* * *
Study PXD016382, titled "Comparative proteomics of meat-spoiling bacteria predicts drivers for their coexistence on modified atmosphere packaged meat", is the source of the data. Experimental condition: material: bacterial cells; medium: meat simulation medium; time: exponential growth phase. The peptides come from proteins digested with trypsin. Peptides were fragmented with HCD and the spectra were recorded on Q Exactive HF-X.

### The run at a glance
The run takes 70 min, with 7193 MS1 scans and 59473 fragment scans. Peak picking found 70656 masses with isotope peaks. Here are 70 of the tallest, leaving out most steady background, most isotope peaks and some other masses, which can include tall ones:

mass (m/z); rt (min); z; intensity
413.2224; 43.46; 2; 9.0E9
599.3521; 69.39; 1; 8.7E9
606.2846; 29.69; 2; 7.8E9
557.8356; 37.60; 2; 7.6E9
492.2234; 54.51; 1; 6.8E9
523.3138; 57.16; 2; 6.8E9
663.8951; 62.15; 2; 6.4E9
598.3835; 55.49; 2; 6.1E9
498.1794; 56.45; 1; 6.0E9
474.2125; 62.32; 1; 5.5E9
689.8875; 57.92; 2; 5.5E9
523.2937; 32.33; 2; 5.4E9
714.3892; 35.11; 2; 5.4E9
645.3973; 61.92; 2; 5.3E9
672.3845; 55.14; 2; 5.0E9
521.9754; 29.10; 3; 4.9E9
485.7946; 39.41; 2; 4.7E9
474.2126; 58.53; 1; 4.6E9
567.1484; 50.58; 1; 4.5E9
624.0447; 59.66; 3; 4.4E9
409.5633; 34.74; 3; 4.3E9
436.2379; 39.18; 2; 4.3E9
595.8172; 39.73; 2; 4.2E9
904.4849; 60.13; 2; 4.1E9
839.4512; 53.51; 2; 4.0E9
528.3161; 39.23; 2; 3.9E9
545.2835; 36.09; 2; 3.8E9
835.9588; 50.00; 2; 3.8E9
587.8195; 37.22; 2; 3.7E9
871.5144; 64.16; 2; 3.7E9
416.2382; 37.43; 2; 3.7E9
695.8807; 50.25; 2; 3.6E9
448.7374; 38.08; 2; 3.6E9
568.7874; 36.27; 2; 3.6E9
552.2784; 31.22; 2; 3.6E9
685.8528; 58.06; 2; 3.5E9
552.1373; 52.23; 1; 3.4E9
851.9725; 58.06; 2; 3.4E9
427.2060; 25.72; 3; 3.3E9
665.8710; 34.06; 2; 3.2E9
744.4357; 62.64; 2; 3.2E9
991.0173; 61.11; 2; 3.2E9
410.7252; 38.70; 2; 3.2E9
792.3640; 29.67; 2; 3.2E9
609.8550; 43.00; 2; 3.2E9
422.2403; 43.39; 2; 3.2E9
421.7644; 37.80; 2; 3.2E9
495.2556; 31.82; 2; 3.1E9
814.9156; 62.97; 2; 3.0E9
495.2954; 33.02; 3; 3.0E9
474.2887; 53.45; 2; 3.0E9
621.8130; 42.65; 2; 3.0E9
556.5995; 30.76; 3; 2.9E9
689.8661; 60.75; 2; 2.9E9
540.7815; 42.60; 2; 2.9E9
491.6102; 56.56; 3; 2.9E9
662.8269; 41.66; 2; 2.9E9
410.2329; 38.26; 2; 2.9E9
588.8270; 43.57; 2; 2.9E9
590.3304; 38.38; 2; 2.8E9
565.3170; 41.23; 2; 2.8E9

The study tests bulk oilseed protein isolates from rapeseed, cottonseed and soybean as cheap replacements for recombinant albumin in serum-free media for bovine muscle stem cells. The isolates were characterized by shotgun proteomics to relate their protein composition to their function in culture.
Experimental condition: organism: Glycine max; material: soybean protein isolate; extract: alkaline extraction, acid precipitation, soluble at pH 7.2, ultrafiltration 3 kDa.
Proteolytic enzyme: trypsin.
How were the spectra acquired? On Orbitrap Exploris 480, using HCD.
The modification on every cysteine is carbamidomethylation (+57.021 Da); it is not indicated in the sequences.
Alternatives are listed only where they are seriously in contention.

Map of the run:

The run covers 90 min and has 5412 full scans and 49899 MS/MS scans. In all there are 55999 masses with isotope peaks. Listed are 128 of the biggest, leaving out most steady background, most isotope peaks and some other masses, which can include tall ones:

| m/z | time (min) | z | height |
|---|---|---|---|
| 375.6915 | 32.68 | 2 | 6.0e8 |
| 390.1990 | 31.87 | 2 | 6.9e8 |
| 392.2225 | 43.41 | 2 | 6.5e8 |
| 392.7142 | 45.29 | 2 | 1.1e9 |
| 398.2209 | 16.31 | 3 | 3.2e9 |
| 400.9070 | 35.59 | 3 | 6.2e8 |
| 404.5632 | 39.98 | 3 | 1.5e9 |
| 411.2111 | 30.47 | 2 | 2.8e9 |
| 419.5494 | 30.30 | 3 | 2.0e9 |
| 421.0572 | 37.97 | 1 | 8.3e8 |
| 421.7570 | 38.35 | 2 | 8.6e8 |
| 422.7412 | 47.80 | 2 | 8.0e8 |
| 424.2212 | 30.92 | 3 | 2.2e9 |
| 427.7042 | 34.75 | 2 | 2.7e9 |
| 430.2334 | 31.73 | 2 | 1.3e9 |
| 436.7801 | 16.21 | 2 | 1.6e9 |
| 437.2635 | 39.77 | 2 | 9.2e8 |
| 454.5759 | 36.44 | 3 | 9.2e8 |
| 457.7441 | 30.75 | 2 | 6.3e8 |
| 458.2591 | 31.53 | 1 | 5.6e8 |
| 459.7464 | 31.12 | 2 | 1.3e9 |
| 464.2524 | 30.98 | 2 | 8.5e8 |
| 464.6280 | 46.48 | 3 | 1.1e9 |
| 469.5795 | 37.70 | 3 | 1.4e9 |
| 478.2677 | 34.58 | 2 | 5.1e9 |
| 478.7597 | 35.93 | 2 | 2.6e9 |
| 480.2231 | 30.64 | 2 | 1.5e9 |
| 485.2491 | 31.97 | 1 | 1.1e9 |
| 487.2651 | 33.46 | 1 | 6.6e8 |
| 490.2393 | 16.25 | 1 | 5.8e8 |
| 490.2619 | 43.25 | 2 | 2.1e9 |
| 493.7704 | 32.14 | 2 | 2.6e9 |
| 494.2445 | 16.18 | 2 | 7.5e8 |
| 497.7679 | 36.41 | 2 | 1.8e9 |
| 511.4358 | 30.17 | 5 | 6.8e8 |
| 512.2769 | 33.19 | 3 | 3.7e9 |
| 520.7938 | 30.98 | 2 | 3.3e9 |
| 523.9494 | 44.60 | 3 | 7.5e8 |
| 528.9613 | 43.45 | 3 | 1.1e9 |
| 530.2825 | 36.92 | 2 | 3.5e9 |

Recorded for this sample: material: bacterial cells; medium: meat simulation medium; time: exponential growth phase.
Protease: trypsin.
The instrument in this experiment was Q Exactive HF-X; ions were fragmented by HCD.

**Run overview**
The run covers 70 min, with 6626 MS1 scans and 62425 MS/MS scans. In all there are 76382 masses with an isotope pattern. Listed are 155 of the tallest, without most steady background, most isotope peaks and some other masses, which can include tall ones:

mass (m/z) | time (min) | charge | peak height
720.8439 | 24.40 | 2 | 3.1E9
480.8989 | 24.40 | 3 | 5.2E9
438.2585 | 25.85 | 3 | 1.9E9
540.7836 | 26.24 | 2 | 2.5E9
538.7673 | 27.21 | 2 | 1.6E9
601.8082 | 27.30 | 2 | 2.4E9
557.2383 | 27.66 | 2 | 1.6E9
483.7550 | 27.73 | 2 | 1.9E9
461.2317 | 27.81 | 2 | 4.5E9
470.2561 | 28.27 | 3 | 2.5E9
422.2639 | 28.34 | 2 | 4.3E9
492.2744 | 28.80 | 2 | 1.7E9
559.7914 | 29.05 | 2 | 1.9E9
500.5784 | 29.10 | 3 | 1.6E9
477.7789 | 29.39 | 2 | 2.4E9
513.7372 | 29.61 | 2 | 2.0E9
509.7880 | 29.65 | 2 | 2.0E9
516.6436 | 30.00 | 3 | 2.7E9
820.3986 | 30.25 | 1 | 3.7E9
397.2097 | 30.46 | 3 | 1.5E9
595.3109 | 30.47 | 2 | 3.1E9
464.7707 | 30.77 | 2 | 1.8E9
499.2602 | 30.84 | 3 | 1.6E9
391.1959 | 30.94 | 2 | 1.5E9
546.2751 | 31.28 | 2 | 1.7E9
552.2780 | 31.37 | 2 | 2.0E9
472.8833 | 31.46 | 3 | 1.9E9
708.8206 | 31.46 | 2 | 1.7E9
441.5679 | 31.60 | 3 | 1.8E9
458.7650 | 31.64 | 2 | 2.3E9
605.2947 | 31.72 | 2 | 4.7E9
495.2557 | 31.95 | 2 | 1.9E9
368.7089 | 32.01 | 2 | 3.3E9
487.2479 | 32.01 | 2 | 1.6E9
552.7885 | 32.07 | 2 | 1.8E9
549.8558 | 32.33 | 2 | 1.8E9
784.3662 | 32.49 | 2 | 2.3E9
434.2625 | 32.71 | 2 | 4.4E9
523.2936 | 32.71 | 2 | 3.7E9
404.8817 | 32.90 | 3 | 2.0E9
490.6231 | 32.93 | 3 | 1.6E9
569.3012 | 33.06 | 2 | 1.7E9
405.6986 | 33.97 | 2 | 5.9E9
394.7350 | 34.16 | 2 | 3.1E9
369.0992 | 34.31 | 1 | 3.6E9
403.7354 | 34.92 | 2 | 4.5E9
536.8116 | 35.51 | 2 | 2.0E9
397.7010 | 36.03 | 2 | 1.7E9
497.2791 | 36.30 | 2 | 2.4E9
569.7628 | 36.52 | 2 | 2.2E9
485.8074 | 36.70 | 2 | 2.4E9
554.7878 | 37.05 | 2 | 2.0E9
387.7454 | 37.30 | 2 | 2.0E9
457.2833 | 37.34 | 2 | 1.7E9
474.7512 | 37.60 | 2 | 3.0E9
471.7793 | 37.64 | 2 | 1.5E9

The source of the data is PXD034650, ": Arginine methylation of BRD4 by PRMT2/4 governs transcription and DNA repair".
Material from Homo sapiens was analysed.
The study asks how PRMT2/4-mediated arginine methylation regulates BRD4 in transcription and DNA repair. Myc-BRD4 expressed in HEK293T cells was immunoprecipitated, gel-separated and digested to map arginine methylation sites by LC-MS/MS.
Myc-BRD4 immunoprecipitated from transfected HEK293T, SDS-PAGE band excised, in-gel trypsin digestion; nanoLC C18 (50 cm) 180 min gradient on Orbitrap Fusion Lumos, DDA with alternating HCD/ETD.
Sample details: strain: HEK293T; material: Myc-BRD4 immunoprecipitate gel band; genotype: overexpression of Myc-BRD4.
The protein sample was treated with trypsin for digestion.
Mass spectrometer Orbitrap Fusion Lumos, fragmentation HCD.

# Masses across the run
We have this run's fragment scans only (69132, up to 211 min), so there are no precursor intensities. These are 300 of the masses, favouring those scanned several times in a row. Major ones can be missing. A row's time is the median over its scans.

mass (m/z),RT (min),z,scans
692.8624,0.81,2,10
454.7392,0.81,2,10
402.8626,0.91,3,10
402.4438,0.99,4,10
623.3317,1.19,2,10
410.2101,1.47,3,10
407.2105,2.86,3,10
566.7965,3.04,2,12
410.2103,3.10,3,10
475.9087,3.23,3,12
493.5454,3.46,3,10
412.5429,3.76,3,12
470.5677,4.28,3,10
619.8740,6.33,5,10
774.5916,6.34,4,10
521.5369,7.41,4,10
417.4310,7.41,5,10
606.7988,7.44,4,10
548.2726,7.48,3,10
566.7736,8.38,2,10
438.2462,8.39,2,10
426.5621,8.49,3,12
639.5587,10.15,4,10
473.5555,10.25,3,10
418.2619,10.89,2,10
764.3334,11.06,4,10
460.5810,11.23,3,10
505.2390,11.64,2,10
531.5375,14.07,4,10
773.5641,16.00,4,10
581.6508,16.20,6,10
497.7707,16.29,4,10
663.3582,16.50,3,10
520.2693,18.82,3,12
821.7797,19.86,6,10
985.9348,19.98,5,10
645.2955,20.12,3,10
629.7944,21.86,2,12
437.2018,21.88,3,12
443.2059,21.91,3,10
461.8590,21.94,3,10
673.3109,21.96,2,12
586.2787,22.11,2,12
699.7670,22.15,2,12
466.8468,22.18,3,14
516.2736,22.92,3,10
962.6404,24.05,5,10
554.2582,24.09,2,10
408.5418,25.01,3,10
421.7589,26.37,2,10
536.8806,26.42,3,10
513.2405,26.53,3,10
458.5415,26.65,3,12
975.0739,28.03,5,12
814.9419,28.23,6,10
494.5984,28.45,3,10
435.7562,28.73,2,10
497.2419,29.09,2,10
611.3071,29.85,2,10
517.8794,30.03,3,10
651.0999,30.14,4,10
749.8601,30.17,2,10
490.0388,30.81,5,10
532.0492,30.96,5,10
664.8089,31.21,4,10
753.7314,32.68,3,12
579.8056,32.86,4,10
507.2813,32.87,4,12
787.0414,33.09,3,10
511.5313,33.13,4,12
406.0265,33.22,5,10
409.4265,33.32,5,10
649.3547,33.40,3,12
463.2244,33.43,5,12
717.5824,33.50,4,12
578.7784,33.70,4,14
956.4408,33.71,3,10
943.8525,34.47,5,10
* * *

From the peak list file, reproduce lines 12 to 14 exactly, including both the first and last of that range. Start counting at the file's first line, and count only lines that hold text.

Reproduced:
598.3835; 55.49; 2; 6.1E9
498.1794; 56.45; 1; 6.0E9
474.2125; 62.32; 1; 5.5E9